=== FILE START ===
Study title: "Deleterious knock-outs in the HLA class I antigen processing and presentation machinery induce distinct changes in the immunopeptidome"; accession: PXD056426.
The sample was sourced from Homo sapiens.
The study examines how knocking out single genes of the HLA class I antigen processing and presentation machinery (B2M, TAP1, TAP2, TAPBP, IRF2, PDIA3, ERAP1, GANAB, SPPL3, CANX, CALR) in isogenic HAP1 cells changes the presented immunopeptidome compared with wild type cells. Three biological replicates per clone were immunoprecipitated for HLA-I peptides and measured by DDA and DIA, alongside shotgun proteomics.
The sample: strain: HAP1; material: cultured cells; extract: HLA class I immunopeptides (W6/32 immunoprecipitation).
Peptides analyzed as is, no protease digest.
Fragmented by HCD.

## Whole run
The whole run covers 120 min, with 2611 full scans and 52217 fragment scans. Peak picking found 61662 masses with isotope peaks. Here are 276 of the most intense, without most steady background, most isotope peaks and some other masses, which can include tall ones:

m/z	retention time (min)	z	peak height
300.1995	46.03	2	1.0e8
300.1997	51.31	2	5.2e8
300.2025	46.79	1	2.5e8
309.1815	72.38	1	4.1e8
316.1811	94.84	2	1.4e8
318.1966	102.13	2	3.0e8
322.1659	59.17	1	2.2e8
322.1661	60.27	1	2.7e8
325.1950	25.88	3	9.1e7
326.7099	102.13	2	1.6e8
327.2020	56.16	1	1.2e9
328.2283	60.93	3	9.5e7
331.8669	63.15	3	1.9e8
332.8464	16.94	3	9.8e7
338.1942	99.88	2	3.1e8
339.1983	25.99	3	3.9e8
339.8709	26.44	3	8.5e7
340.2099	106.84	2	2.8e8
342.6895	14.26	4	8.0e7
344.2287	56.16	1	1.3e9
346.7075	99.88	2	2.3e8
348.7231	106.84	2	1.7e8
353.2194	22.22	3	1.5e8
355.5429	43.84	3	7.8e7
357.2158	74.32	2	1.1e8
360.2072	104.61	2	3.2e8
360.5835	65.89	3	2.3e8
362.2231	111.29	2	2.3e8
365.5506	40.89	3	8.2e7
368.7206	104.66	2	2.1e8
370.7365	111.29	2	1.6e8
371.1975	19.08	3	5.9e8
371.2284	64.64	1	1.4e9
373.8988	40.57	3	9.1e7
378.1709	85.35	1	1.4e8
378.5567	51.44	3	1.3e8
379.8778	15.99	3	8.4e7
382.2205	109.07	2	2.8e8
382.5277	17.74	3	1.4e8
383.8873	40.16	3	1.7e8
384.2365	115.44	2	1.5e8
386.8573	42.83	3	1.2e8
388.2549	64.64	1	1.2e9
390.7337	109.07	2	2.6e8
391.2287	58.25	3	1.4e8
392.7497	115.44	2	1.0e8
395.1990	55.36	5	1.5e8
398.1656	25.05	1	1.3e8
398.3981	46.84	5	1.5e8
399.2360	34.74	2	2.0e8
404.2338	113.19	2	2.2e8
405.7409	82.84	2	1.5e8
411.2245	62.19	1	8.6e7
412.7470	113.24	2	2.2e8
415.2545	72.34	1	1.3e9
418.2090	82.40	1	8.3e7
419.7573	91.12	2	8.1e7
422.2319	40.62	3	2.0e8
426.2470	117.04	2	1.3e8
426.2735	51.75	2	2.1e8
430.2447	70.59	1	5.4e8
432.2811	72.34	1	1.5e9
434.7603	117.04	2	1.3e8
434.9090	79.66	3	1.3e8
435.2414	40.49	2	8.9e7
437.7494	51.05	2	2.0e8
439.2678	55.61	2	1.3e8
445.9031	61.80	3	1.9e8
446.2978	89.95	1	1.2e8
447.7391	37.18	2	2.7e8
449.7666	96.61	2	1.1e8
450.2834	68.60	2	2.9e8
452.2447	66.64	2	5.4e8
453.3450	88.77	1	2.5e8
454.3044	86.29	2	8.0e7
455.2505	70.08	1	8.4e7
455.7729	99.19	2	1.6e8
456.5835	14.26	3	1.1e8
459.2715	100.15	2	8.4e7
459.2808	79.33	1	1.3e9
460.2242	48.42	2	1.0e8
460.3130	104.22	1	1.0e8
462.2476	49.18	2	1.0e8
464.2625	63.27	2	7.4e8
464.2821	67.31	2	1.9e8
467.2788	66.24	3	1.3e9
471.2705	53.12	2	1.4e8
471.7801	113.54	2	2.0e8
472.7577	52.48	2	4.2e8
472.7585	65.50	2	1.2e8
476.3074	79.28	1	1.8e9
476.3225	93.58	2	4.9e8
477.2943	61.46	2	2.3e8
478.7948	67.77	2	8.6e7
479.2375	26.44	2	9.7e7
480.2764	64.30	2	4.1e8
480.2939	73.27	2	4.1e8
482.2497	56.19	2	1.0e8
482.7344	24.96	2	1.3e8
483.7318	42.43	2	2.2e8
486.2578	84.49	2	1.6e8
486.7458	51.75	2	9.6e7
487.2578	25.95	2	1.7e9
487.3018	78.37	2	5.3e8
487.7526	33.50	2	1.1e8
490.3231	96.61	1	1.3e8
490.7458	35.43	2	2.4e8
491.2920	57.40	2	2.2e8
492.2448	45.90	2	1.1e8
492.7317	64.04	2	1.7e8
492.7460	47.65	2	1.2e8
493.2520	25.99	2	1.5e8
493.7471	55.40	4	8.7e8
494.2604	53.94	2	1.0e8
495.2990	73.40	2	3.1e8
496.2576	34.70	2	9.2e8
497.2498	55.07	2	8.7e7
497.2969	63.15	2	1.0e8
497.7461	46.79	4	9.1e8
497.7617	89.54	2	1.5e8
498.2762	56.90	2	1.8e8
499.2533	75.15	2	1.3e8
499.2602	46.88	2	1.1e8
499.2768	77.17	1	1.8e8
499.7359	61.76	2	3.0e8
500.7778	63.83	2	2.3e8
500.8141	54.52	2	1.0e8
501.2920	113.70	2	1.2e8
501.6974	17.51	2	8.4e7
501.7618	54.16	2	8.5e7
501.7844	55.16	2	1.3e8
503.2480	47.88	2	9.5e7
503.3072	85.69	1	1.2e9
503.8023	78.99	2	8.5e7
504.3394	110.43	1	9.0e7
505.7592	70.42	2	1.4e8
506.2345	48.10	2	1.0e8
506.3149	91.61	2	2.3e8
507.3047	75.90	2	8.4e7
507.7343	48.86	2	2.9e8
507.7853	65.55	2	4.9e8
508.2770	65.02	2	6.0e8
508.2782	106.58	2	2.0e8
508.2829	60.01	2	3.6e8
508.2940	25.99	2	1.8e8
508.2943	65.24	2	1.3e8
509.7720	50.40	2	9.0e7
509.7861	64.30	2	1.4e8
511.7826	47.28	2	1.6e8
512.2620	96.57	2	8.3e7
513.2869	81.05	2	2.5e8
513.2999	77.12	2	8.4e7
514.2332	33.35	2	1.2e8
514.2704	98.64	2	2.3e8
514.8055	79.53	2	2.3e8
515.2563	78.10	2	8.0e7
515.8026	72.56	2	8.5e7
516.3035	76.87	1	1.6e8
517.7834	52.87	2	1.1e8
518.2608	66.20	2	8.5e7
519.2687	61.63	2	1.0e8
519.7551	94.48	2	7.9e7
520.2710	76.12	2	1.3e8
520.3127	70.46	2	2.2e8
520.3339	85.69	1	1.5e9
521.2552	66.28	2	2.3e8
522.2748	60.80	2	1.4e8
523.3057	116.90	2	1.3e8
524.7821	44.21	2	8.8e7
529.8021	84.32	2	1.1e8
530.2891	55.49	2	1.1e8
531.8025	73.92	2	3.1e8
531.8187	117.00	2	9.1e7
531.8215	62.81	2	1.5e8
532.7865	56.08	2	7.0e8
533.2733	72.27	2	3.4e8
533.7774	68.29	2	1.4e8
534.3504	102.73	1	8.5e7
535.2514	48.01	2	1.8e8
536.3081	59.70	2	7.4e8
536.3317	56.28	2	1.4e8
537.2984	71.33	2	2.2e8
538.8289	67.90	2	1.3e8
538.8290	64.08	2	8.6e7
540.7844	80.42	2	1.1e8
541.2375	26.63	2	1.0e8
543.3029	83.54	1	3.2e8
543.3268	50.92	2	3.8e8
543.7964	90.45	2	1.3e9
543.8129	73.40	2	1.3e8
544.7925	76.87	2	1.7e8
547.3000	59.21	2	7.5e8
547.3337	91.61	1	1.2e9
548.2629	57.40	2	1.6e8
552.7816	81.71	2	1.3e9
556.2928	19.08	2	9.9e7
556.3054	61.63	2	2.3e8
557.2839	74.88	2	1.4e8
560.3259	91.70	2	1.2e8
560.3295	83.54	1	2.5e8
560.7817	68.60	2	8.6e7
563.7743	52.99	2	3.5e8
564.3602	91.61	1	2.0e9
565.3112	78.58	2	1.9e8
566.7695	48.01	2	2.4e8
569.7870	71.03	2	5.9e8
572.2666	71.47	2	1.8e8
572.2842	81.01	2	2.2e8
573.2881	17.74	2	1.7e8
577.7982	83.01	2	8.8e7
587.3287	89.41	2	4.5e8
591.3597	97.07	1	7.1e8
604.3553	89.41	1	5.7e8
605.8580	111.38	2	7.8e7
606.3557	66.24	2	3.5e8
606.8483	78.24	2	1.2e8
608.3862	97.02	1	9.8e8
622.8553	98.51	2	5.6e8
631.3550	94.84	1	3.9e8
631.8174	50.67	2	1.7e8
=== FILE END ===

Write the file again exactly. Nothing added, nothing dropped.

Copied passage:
Study title: "Deleterious knock-outs in the HLA class I antigen processing and presentation machinery induce distinct changes in the immunopeptidome"; accession: PXD056426.
The sample was sourced from Homo sapiens.
The study examines how knocking out single genes of the HLA class I antigen processing and presentation machinery (B2M, TAP1, TAP2, TAPBP, IRF2, PDIA3, ERAP1, GANAB, SPPL3, CANX, CALR) in isogenic HAP1 cells changes the presented immunopeptidome compared with wild type cells. Three biological replicates per clone were immunoprecipitated for HLA-I peptides and measured by DDA and DIA, alongside shotgun proteomics.
The sample: strain: HAP1; material: cultured cells; extract: HLA class I immunopeptides (W6/32 immunoprecipitation).
Peptides analyzed as is, no protease digest.
Fragmented by HCD.

## Whole run
The whole run covers 120 min, with 2611 full scans and 52217 fragment scans. Peak picking found 61662 masses with isotope peaks. Here are 276 of the most intense, without most steady background, most isotope peaks and some other masses, which can include tall ones:

m/z	retention time (min)	z	peak height
300.1995	46.03	2	1.0e8
300.1997	51.31	2	5.2e8
300.2025	46.79	1	2.5e8
309.1815	72.38	1	4.1e8
316.1811	94.84	2	1.4e8
318.1966	102.13	2	3.0e8
322.1659	59.17	1	2.2e8
322.1661	60.27	1	2.7e8
325.1950	25.88	3	9.1e7
326.7099	102.13	2	1.6e8
327.2020	56.16	1	1.2e9
328.2283	60.93	3	9.5e7
331.8669	63.15	3	1.9e8
332.8464	16.94	3	9.8e7
338.1942	99.88	2	3.1e8
339.1983	25.99	3	3.9e8
339.8709	26.44	3	8.5e7
340.2099	106.84	2	2.8e8
342.6895	14.26	4	8.0e7
344.2287	56.16	1	1.3e9
346.7075	99.88	2	2.3e8
348.7231	106.84	2	1.7e8
353.2194	22.22	3	1.5e8
355.5429	43.84	3	7.8e7
357.2158	74.32	2	1.1e8
360.2072	104.61	2	3.2e8
360.5835	65.89	3	2.3e8
362.2231	111.29	2	2.3e8
365.5506	40.89	3	8.2e7
368.7206	104.66	2	2.1e8
370.7365	111.29	2	1.6e8
371.1975	19.08	3	5.9e8
371.2284	64.64	1	1.4e9
373.8988	40.57	3	9.1e7
378.1709	85.35	1	1.4e8
378.5567	51.44	3	1.3e8
379.8778	15.99	3	8.4e7
382.2205	109.07	2	2.8e8
382.5277	17.74	3	1.4e8
383.8873	40.16	3	1.7e8
384.2365	115.44	2	1.5e8
386.8573	42.83	3	1.2e8
388.2549	64.64	1	1.2e9
390.7337	109.07	2	2.6e8
391.2287	58.25	3	1.4e8
392.7497	115.44	2	1.0e8
395.1990	55.36	5	1.5e8
398.1656	25.05	1	1.3e8
398.3981	46.84	5	1.5e8
399.2360	34.74	2	2.0e8
404.2338	113.19	2	2.2e8
405.7409	82.84	2	1.5e8
411.2245	62.19	1	8.6e7
412.7470	113.24	2	2.2e8
415.2545	72.34	1	1.3e9
418.2090	82.40	1	8.3e7
419.7573	91.12	2	8.1e7
422.2319	40.62	3	2.0e8
426.2470	117.04	2	1.3e8
426.2735	51.75	2	2.1e8
430.2447	70.59	1	5.4e8
432.2811	72.34	1	1.5e9
434.7603	117.04	2	1.3e8
434.9090	79.66	3	1.3e8
435.2414	40.49	2	8.9e7
437.7494	51.05	2	2.0e8
439.2678	55.61	2	1.3e8
445.9031	61.80	3	1.9e8
446.2978	89.95	1	1.2e8
447.7391	37.18	2	2.7e8
449.7666	96.61	2	1.1e8
450.2834	68.60	2	2.9e8
452.2447	66.64	2	5.4e8
453.3450	88.77	1	2.5e8
454.3044	86.29	2	8.0e7
455.2505	70.08	1	8.4e7
455.7729	99.19	2	1.6e8
456.5835	14.26	3	1.1e8
459.2715	100.15	2	8.4e7
459.2808	79.33	1	1.3e9
460.2242	48.42	2	1.0e8
460.3130	104.22	1	1.0e8
462.2476	49.18	2	1.0e8
464.2625	63.27	2	7.4e8
464.2821	67.31	2	1.9e8
467.2788	66.24	3	1.3e9
471.2705	53.12	2	1.4e8
471.7801	113.54	2	2.0e8
472.7577	52.48	2	4.2e8
472.7585	65.50	2	1.2e8
476.3074	79.28	1	1.8e9
476.3225	93.58	2	4.9e8
477.2943	61.46	2	2.3e8
478.7948	67.77	2	8.6e7
479.2375	26.44	2	9.7e7
480.2764	64.30	2	4.1e8
480.2939	73.27	2	4.1e8
482.2497	56.19	2	1.0e8
482.7344	24.96	2	1.3e8
483.7318	42.43	2	2.2e8
486.2578	84.49	2	1.6e8
486.7458	51.75	2	9.6e7
487.2578	25.95	2	1.7e9
487.3018	78.37	2	5.3e8
487.7526	33.50	2	1.1e8
490.3231	96.61	1	1.3e8
490.7458	35.43	2	2.4e8
491.2920	57.40	2	2.2e8
492.2448	45.90	2	1.1e8
492.7317	64.04	2	1.7e8
492.7460	47.65	2	1.2e8
493.2520	25.99	2	1.5e8
493.7471	55.40	4	8.7e8
494.2604	53.94	2	1.0e8
495.2990	73.40	2	3.1e8
496.2576	34.70	2	9.2e8
497.2498	55.07	2	8.7e7
497.2969	63.15	2	1.0e8
497.7461	46.79	4	9.1e8
497.7617	89.54	2	1.5e8
498.2762	56.90	2	1.8e8
499.2533	75.15	2	1.3e8
499.2602	46.88	2	1.1e8
499.2768	77.17	1	1.8e8
499.7359	61.76	2	3.0e8
500.7778	63.83	2	2.3e8
500.8141	54.52	2	1.0e8
501.2920	113.70	2	1.2e8
501.6974	17.51	2	8.4e7
501.7618	54.16	2	8.5e7
501.7844	55.16	2	1.3e8
503.2480	47.88	2	9.5e7
503.3072	85.69	1	1.2e9
503.8023	78.99	2	8.5e7
504.3394	110.43	1	9.0e7
505.7592	70.42	2	1.4e8
506.2345	48.10	2	1.0e8
506.3149	91.61	2	2.3e8
507.3047	75.90	2	8.4e7
507.7343	48.86	2	2.9e8
507.7853	65.55	2	4.9e8
508.2770	65.02	2	6.0e8
508.2782	106.58	2	2.0e8
508.2829	60.01	2	3.6e8
508.2940	25.99	2	1.8e8
508.2943	65.24	2	1.3e8
509.7720	50.40	2	9.0e7
509.7861	64.30	2	1.4e8
511.7826	47.28	2	1.6e8
512.2620	96.57	2	8.3e7
513.2869	81.05	2	2.5e8
513.2999	77.12	2	8.4e7
514.2332	33.35	2	1.2e8
514.2704	98.64	2	2.3e8
514.8055	79.53	2	2.3e8
515.2563	78.10	2	8.0e7
515.8026	72.56	2	8.5e7
516.3035	76.87	1	1.6e8
517.7834	52.87	2	1.1e8
518.2608	66.20	2	8.5e7
519.2687	61.63	2	1.0e8
519.7551	94.48	2	7.9e7
520.2710	76.12	2	1.3e8
520.3127	70.46	2	2.2e8
520.3339	85.69	1	1.5e9
521.2552	66.28	2	2.3e8
522.2748	60.80	2	1.4e8
523.3057	116.90	2	1.3e8
524.7821	44.21	2	8.8e7
529.8021	84.32	2	1.1e8
530.2891	55.49	2	1.1e8
531.8025	73.92	2	3.1e8
531.8187	117.00	2	9.1e7
531.8215	62.81	2	1.5e8
532.7865	56.08	2	7.0e8
533.2733	72.27	2	3.4e8
533.7774	68.29	2	1.4e8
534.3504	102.73	1	8.5e7
535.2514	48.01	2	1.8e8
536.3081	59.70	2	7.4e8
536.3317	56.28	2	1.4e8
537.2984	71.33	2	2.2e8
538.8289	67.90	2	1.3e8
538.8290	64.08	2	8.6e7
540.7844	80.42	2	1.1e8
541.2375	26.63	2	1.0e8
543.3029	83.54	1	3.2e8
543.3268	50.92	2	3.8e8
543.7964	90.45	2	1.3e9
543.8129	73.40	2	1.3e8
544.7925	76.87	2	1.7e8
547.3000	59.21	2	7.5e8
547.3337	91.61	1	1.2e9
548.2629	57.40	2	1.6e8
552.7816	81.71	2	1.3e9
556.2928	19.08	2	9.9e7
556.3054	61.63	2	2.3e8
557.2839	74.88	2	1.4e8
560.3259	91.70	2	1.2e8
560.3295	83.54	1	2.5e8
560.7817	68.60	2	8.6e7
563.7743	52.99	2	3.5e8
564.3602	91.61	1	2.0e9
565.3112	78.58	2	1.9e8
566.7695	48.01	2	2.4e8
569.7870	71.03	2	5.9e8
572.2666	71.47	2	1.8e8
572.2842	81.01	2	2.2e8
573.2881	17.74	2	1.7e8
577.7982	83.01	2	8.8e7
587.3287	89.41	2	4.5e8
591.3597	97.07	1	7.1e8
604.3553	89.41	1	5.7e8
605.8580	111.38	2	7.8e7
606.3557	66.24	2	3.5e8
606.8483	78.24	2	1.2e8
608.3862	97.02	1	9.8e8
622.8553	98.51	2	5.6e8
631.3550	94.84	1	3.9e8
631.8174	50.67	2	1.7e8